Secondly, discussions of security reform take a similarly technocratic tone. In stating that peacekeepers ‘buy the time needed to build the capacity of domestic and regional security services to keep peace’, controlling violence is framed as a question of capacity. But the durable restoration of security and public order is a deeply political problem that involves accommodating powerful actors with the capacity to mobilise organized violence (through formal security sector actors, militias or criminal gangs). These elite actors, and those they mobilise, need to shift their past allegiances and support the new political order. This can only realistically occur if the benefits of a new settlement accrue to these actors and groups in line with their relative power. Realising institutional arrangements that achieve this outcome is a far greater challenge than building capacity.

A political economy of our own

Taking a step back, the report (and perhaps the overall project) seems curiously lacking in awareness of the broader global context. We have another commission providing high-level policy messages as to what international and local actors must do. Yet, analytically informed pronouncements that donors must do things differently aren’t exactly thin on the ground – we’ve had ‘good enough governance’, the ‘new deal’ and g7+, PDIA and ‘doing development differently’.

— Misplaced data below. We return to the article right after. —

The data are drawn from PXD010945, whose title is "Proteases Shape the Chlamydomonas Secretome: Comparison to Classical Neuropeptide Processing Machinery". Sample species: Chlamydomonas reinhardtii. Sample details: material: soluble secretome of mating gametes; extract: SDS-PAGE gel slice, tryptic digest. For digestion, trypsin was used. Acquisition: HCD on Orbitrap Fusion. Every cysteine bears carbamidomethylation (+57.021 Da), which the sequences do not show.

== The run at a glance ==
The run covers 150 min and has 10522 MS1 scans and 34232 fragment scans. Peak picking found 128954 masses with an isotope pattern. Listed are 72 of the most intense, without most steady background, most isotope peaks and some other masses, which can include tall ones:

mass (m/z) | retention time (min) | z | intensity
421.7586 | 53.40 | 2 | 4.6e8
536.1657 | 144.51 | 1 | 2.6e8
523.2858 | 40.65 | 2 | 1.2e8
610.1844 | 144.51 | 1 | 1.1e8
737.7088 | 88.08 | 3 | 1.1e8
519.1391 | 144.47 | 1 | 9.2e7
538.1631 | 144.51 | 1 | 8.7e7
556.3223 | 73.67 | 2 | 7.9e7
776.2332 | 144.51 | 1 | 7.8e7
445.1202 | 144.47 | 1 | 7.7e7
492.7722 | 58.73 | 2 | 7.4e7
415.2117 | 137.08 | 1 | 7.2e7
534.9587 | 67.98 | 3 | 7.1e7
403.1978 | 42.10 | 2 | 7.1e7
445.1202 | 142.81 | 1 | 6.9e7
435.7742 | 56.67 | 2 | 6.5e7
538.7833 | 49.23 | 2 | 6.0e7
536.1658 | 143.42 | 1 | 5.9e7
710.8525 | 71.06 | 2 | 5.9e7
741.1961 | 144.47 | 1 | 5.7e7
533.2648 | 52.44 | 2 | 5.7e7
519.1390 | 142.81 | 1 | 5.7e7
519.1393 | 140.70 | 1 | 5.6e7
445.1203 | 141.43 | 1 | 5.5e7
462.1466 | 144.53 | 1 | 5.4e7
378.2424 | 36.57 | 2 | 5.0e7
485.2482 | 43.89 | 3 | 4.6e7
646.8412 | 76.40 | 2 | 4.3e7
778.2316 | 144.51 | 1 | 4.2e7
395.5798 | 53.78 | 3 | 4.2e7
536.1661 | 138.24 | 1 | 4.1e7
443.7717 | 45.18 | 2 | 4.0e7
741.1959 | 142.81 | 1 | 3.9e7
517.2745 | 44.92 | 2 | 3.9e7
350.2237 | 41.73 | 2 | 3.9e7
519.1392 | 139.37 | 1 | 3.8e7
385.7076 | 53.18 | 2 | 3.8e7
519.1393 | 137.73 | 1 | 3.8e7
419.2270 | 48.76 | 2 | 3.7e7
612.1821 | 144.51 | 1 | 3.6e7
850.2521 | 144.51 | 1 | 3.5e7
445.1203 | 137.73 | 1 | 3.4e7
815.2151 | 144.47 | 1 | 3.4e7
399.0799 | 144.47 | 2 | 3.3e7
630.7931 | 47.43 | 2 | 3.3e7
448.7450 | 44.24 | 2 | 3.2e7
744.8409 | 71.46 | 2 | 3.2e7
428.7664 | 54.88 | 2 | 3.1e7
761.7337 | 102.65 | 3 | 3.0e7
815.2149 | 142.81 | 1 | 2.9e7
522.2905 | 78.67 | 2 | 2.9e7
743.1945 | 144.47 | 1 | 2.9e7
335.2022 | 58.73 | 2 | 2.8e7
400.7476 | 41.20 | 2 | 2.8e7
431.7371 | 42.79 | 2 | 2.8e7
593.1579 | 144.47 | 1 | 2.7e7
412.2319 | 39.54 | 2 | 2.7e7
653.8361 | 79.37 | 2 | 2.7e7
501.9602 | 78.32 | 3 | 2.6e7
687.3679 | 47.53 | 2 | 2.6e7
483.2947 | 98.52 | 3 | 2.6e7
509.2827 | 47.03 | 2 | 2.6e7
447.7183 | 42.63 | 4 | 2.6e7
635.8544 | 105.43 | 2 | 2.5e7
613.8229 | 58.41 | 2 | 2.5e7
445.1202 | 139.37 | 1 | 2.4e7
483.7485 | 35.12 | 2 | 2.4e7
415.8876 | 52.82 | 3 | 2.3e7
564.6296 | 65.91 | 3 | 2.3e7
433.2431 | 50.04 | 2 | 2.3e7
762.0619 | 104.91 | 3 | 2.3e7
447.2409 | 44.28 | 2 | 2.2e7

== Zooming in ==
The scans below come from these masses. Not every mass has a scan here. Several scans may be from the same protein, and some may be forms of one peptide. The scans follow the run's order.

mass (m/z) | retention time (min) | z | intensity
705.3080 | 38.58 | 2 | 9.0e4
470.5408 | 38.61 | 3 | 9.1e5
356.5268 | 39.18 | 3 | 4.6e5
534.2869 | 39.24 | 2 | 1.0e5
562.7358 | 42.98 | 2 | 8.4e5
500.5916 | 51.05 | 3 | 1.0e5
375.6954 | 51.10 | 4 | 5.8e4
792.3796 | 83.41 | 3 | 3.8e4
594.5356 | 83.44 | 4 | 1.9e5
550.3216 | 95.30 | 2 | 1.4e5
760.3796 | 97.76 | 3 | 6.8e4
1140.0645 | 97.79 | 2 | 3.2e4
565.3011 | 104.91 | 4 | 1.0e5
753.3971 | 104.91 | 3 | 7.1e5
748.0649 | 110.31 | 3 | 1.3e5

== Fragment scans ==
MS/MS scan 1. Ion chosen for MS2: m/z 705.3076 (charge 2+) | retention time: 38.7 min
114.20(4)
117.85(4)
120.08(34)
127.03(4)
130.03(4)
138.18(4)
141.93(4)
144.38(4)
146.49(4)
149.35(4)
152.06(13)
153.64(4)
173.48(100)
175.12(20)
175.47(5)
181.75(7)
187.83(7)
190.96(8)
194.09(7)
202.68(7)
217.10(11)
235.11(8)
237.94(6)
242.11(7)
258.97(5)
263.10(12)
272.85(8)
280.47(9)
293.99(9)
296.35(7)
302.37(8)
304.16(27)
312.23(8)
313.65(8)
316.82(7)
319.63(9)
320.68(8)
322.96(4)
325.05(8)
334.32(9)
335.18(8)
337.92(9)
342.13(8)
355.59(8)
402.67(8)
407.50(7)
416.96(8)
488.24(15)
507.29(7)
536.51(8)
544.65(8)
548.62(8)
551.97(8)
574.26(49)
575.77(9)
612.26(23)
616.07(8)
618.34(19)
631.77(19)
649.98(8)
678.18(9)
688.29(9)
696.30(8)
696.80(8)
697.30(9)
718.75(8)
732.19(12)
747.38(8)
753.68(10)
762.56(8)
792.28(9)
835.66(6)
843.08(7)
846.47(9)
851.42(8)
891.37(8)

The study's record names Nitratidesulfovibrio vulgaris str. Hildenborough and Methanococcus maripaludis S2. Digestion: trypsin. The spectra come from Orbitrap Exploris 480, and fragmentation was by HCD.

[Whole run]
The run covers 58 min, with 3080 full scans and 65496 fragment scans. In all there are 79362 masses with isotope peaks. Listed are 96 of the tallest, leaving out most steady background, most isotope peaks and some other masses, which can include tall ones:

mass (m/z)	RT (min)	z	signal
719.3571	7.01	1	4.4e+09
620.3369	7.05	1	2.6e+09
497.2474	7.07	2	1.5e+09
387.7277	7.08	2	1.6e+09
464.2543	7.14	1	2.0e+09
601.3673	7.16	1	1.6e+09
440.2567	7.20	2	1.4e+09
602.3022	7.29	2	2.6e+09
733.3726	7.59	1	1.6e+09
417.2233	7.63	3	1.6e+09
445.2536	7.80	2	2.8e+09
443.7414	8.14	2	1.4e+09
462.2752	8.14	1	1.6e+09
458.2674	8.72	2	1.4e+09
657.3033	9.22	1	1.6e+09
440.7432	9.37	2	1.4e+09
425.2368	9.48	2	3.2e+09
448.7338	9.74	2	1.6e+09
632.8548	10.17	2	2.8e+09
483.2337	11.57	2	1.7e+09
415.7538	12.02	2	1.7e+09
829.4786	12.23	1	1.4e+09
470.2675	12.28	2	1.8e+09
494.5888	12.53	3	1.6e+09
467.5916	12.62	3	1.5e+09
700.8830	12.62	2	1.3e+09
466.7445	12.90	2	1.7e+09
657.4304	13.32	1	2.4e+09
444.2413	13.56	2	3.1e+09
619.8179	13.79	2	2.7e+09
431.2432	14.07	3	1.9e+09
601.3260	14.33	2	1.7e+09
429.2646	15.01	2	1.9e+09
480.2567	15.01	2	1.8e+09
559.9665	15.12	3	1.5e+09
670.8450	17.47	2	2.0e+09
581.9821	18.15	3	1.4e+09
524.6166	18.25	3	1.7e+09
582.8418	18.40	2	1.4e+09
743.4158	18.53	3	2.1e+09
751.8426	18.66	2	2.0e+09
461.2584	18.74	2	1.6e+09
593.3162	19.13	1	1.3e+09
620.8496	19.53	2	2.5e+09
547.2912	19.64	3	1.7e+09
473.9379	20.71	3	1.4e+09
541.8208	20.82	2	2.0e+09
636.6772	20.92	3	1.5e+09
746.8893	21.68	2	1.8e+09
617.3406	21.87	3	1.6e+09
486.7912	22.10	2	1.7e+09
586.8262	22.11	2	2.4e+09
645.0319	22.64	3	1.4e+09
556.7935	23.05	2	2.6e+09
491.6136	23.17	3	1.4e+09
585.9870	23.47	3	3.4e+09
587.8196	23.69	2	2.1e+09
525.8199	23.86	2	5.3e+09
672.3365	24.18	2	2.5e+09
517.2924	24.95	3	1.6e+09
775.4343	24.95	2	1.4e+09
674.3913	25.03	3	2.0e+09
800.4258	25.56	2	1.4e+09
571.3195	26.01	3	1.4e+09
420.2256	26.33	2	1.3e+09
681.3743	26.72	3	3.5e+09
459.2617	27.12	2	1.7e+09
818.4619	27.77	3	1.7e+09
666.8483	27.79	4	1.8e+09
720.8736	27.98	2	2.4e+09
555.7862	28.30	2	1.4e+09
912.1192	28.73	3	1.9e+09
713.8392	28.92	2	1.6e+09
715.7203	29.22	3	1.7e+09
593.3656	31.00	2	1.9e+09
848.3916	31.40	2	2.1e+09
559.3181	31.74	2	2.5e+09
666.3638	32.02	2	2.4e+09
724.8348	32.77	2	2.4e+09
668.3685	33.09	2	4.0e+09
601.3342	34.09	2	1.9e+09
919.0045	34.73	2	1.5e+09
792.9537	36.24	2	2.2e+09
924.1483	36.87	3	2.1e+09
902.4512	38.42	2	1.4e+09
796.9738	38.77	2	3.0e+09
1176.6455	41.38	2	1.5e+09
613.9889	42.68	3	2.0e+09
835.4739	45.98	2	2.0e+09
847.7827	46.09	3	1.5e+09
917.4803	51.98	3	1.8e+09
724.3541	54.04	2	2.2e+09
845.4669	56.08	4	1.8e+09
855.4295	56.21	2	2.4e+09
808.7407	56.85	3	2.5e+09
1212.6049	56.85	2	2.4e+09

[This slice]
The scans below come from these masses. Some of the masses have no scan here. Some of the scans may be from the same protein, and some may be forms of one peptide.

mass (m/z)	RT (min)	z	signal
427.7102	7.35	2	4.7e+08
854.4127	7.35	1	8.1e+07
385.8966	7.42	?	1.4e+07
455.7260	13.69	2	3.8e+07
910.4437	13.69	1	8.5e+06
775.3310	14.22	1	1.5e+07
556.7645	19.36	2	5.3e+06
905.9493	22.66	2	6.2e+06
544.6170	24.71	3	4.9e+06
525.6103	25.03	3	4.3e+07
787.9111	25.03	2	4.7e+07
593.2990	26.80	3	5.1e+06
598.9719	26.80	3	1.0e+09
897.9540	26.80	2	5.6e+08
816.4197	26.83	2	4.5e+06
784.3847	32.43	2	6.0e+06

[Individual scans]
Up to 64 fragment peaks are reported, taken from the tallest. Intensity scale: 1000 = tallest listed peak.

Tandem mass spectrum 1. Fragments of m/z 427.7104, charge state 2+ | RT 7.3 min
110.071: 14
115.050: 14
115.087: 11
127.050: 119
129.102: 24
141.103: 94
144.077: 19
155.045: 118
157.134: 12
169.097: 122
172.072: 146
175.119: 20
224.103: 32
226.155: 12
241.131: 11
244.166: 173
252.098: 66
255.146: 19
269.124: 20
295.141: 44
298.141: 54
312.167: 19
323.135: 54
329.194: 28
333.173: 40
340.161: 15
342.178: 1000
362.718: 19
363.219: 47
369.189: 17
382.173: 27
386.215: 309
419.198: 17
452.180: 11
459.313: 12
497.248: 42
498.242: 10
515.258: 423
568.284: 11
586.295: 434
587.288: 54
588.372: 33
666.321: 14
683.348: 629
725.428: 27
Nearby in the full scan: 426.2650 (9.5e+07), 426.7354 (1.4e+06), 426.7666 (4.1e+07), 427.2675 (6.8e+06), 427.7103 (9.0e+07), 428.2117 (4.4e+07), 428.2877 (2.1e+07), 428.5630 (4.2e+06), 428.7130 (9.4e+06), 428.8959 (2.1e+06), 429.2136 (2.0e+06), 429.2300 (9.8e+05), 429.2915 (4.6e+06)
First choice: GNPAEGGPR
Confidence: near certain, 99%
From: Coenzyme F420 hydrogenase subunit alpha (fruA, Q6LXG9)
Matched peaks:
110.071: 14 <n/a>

It might have been interesting for the Commission to consider more seriously the broader factors constraining the capacity of development agencies and international actors more generally to do what, in many cases, we all know we should be doing. Those with experience of international intervention on the ground quickly see that international actors are dealing with a complex political economy of our own – as a collective and inside our various institutions – that fundamentally restricts our ability to adopt some of the behaviors and priorities that the Commission recommends. We would have liked to hear the Commission’s ideas about how greater space could be created for international actors to respond to analysis and evidence rather than sometimes perverse political and institutional imperatives – a capacity that the report both assumes and relies upon in its recommendations.

Finally, the report is, surprisingly, rather naïve about the nature of the international architecture on peace and security. It fails to acknowledge the rapid shift to a multi-polar world where rules-based globalism is in apparent retreat, the tools available for coordinated multilateral action are increasingly constrained by broader geopolitical fractures, and domestic political support for international intervention increasingly depends upon a national interest framing. Indeed, the new prevention agenda is more in tune with the times, in emphasising that countries need to manage their own conflict risks, with the international community playing a supportive role through appropriate development financing, diplomacy (including with regional powers and engaging domestic stakeholders), and selective use of multilateral levers.